Monday, December 3, 2012

Educating Nancy

I’m thinking back on my formal education this morning and wondering what the point was. After high school, I spent about 14 additional years in school. For the past 20 years I’ve been able to put Ph.D. after my name, although I rarely do. It’s not necessary for my job, or my life either, for that matter. When I went for it I thought I would one day teach in a college or a seminary, but life got in the way and it didn’t happen. Now I don’t feel any calling whatsoever to the academic life, so what was the point?

Interestingly, after I successfully defended my dissertation and my advisor told me I was officially in the club, I felt a let-down. It seemed to prove little. If anything, a doctorate is an exercise in perseverance; there is always another hoop you have to jump through. When it was all over, if I had any pride over what I had accomplished, it was that I had hung in there and finished what I started. My Ph.D. does not leave me feeling superior to less schooled people. Not only is the sheepskin missing from my office wall, I couldn’t even tell you where it is. I actually am a little embarrassed by it because it seems so pretentious to me. Yes, for a short while, I knew a whole lot about a little. But now I am only too aware of the fact that I know very little about a whole lot.
Through the years, I have had this recurring dream where, for one reason or another, it’s discovered that I never actually fulfilled the requirements to graduate from high school. So, they take all my degrees away from me and I have to go back to finish. The problem is, I can’t pass any of the tests in order to graduate. This isn’t far from the truth. I suspect that I really wouldn’t be able to pass the standardized tests to graduate from high school these days. Especially the math.  Oy! Knowing that leaves me feeling like such a fraud. Yes, I’ve spent more years in school after high school than it takes most people to get to high school graduation. And, what was the point?

There is much about our educational process, in general, that leaves me asking this same question. For years we encouraged kids to go to college so they could get a good job someday; many recent college graduates are still waiting. But then, even when it happens according to plan, even when you find yourself in a position where you get paid more because you have a college degree, how much of what you learned while working toward that college degree do you actually use on your job? The percentage has to be miniscule. I sometimes wonder if we just reward people for playing the game and going along with the system.
What do I know? I took Latin in high school, and what was the point of that? At the time, the draw was that it would help you on your SAT’s because it’s such a great vocabulary-builder. What a crock! Since English borrows heavily from the Germanic and Romance Languages, any one of those is a great vocabulary-builder. And the thing about German or French is that you can actually go someplace where people speak the language! I can see absolutely no point in learning Latin or Klingon or any other  language that no living person on earth speaks.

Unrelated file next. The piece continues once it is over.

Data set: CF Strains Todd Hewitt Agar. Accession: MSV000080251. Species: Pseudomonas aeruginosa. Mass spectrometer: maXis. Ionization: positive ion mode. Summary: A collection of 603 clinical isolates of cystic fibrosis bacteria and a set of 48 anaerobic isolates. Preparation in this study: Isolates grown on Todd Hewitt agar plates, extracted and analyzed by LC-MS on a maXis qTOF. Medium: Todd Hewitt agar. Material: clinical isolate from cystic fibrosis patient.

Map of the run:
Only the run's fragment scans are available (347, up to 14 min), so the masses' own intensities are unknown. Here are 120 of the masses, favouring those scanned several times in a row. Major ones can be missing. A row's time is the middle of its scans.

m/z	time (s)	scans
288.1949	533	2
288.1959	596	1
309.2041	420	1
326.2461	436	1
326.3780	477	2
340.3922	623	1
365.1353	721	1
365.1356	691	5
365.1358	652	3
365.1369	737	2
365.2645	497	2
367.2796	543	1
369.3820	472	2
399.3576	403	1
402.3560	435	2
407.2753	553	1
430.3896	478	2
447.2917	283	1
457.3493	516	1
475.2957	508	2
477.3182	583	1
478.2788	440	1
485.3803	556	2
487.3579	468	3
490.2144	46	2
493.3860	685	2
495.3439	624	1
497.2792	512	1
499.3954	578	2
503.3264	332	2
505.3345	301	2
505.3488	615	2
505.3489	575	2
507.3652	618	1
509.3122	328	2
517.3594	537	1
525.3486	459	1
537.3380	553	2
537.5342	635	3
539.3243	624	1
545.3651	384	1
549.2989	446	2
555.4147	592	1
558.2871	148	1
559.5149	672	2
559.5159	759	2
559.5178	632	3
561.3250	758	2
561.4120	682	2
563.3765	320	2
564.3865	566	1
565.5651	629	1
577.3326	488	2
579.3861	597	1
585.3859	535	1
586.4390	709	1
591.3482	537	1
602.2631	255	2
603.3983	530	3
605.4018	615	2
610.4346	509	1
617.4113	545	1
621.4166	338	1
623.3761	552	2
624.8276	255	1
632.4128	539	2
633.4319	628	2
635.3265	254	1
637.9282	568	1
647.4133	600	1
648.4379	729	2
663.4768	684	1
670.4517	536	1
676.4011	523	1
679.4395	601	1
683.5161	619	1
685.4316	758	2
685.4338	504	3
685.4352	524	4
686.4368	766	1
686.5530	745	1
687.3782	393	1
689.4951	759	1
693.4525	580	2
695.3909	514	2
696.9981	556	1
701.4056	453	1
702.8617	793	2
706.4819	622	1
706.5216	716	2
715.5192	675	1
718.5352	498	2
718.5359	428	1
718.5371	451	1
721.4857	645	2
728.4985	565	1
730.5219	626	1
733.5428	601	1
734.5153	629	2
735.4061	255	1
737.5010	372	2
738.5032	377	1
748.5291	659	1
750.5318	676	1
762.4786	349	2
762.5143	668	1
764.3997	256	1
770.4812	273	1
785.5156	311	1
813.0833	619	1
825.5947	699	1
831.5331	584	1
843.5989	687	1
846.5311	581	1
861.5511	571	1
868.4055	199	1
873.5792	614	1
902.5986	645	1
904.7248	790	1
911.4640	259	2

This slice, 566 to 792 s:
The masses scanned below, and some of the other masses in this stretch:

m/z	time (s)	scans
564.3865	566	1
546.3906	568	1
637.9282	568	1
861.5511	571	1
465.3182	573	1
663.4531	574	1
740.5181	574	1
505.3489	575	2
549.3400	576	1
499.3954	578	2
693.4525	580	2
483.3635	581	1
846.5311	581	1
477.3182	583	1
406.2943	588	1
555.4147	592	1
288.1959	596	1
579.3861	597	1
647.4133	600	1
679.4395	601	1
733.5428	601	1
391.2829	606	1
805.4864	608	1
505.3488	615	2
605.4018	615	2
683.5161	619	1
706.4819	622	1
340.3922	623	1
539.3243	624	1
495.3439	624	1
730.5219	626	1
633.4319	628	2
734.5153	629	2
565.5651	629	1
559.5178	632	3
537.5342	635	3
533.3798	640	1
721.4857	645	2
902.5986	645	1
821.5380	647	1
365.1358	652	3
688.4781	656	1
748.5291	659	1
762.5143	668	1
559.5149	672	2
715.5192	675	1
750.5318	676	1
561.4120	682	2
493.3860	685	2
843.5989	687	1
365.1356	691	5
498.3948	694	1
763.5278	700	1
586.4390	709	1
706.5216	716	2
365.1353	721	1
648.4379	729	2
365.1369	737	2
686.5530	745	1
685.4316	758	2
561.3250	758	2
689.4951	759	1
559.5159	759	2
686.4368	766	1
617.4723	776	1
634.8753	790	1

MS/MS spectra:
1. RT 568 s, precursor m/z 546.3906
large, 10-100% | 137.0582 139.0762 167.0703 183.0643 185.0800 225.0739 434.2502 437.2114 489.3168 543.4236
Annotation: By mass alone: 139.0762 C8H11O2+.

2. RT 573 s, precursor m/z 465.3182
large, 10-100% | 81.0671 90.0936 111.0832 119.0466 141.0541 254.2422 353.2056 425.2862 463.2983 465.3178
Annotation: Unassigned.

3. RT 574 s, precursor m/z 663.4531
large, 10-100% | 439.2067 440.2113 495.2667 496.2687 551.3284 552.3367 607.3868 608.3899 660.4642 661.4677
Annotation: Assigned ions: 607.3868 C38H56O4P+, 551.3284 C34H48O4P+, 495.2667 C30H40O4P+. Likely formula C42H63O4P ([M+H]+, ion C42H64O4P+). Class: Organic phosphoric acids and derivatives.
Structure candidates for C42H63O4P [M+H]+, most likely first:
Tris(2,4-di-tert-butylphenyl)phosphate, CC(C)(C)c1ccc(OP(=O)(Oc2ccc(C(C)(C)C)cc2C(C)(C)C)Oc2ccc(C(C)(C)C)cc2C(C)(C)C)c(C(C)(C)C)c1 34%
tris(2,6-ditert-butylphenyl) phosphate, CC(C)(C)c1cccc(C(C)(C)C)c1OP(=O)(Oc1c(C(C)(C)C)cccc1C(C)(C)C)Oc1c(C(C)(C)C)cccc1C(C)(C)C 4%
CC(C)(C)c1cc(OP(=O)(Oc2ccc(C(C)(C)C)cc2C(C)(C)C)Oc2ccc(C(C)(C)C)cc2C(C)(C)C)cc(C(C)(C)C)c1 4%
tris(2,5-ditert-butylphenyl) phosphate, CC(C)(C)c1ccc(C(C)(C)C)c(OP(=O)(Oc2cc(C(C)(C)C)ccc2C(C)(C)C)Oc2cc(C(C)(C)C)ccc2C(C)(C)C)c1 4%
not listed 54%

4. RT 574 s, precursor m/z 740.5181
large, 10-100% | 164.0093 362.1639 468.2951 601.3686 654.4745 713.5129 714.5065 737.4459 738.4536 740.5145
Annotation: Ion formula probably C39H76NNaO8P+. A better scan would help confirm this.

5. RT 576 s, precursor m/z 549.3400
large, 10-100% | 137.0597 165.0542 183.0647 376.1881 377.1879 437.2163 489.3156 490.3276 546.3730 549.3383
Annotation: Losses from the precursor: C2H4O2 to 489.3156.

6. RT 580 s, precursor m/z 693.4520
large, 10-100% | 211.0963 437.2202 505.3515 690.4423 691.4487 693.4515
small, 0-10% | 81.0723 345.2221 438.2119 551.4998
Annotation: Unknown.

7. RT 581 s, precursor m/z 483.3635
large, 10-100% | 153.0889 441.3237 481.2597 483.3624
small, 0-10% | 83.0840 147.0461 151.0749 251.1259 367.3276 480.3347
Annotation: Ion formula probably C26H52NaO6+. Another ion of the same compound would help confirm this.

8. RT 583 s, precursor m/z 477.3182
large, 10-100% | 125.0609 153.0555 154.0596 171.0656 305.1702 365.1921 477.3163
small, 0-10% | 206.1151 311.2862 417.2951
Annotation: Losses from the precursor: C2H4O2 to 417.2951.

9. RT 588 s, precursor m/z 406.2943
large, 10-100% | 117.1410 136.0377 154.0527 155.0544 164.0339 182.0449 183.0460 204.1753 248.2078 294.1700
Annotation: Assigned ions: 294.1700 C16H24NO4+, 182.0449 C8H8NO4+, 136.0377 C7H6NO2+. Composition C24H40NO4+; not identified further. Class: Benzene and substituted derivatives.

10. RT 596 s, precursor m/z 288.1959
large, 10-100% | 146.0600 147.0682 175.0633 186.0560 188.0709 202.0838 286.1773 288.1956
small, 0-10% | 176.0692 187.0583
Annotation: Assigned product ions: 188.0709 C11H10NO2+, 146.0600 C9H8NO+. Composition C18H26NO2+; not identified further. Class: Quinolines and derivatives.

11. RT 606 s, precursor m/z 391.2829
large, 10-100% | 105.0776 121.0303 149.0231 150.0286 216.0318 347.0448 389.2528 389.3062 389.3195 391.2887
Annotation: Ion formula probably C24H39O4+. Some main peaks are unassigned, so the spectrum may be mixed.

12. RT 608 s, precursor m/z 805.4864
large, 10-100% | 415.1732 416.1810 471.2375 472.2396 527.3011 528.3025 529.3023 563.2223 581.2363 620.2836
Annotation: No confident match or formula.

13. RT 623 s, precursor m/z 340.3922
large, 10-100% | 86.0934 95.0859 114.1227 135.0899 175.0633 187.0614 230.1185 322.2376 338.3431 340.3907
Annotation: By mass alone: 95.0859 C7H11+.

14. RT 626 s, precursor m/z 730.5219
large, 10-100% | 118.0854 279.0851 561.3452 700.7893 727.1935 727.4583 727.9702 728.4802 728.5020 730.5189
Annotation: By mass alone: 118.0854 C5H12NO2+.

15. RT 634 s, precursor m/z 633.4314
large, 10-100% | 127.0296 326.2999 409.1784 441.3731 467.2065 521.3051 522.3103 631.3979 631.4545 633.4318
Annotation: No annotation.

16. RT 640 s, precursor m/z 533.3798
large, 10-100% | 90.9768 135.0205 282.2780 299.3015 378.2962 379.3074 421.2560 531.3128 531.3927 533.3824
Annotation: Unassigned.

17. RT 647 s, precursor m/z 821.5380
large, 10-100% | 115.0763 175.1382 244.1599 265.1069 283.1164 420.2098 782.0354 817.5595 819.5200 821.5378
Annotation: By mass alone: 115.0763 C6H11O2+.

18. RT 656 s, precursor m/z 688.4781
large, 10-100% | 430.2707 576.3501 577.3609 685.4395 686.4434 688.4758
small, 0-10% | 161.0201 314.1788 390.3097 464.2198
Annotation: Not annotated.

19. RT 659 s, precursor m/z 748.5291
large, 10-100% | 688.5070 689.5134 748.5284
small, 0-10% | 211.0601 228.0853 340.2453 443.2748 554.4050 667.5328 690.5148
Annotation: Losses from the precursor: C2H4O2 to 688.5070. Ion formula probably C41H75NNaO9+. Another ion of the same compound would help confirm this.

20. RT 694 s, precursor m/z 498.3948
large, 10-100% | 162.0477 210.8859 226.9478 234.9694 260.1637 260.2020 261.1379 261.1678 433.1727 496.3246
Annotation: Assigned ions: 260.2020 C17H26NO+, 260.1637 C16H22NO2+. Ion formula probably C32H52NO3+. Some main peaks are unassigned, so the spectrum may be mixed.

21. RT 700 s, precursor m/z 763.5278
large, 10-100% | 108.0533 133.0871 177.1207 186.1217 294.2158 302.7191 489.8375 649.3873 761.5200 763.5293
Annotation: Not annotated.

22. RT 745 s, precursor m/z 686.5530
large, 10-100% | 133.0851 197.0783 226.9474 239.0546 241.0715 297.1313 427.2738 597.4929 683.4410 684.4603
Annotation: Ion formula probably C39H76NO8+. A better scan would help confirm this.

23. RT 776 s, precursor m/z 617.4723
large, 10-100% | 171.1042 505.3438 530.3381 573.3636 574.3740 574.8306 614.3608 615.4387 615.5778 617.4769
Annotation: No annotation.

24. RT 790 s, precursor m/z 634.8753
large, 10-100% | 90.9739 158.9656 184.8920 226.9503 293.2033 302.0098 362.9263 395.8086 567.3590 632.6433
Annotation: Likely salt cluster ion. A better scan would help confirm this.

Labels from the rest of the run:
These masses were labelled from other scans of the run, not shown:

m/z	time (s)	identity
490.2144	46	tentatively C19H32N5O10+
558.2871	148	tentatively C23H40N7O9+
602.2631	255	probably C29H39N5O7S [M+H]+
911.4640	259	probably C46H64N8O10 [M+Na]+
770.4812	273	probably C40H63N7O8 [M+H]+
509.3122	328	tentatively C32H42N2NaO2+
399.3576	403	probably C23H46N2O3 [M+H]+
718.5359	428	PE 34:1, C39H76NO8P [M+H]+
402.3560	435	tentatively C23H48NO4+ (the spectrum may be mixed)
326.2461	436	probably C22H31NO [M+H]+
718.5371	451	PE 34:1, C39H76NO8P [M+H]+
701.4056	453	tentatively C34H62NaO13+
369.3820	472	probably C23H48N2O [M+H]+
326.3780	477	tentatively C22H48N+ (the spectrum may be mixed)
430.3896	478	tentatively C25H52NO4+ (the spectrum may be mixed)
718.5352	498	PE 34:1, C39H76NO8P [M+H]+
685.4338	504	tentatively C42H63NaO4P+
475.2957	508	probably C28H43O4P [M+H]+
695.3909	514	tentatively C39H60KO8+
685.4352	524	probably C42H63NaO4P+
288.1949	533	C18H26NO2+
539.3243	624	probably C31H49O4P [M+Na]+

Maybe I’m just a slacker. Back when I was in seminary we had to learn Greek so that we could read the New Testament in its original language. (By the way, it’s also a language that no one speaks anymore as modern Greek is only remotely akin to biblical Greek.) I went to classes and crammed it all in so I could meet the requirements. But that was over thirty years ago. I have colleagues who turn to their Greek text every week as they prepare their sermons, but not me. It’s been decades since I’ve cracked open my Greek New Testament. So, what was the point?

Was it all a waste of time? Although I’m sure I must have gained something from my schooling, I have trouble pinpointing what that something was. It certainly wasn’t information, because that seems to leave my head as quickly as it enters, which is why my best friend these days is someone named Google. If anything, I learned how to learn. I learned a way of thinking critically, with my mind open to new possibilities. And I learned a way of organizing and processing stuff that I might not have figured out otherwise. Or maybe I would have. I’ll never know, because I can’t go back and un-school myself.
Perhaps the best I can say is that my formal education hasn’t hurt me. Maybe it’s even made me a better person. But it seems that the most important things I’ve learned have had little to do with school. Things like forgiveness, and compassion, and joy. And I've learned about them in a multitude of ways: through my relationships with other people, through losses, by making mistakes, by venturing outside my comfort zone. Of course, that’s learning that continues to this day. There are no hoops to jump through, no papers to write, no exams to take at the end. Instead, this learning simply leads me into a deeper, fuller understanding of myself and the One who is Love. I don’t need a Ph.D. to get the point.

 

 

 

 

 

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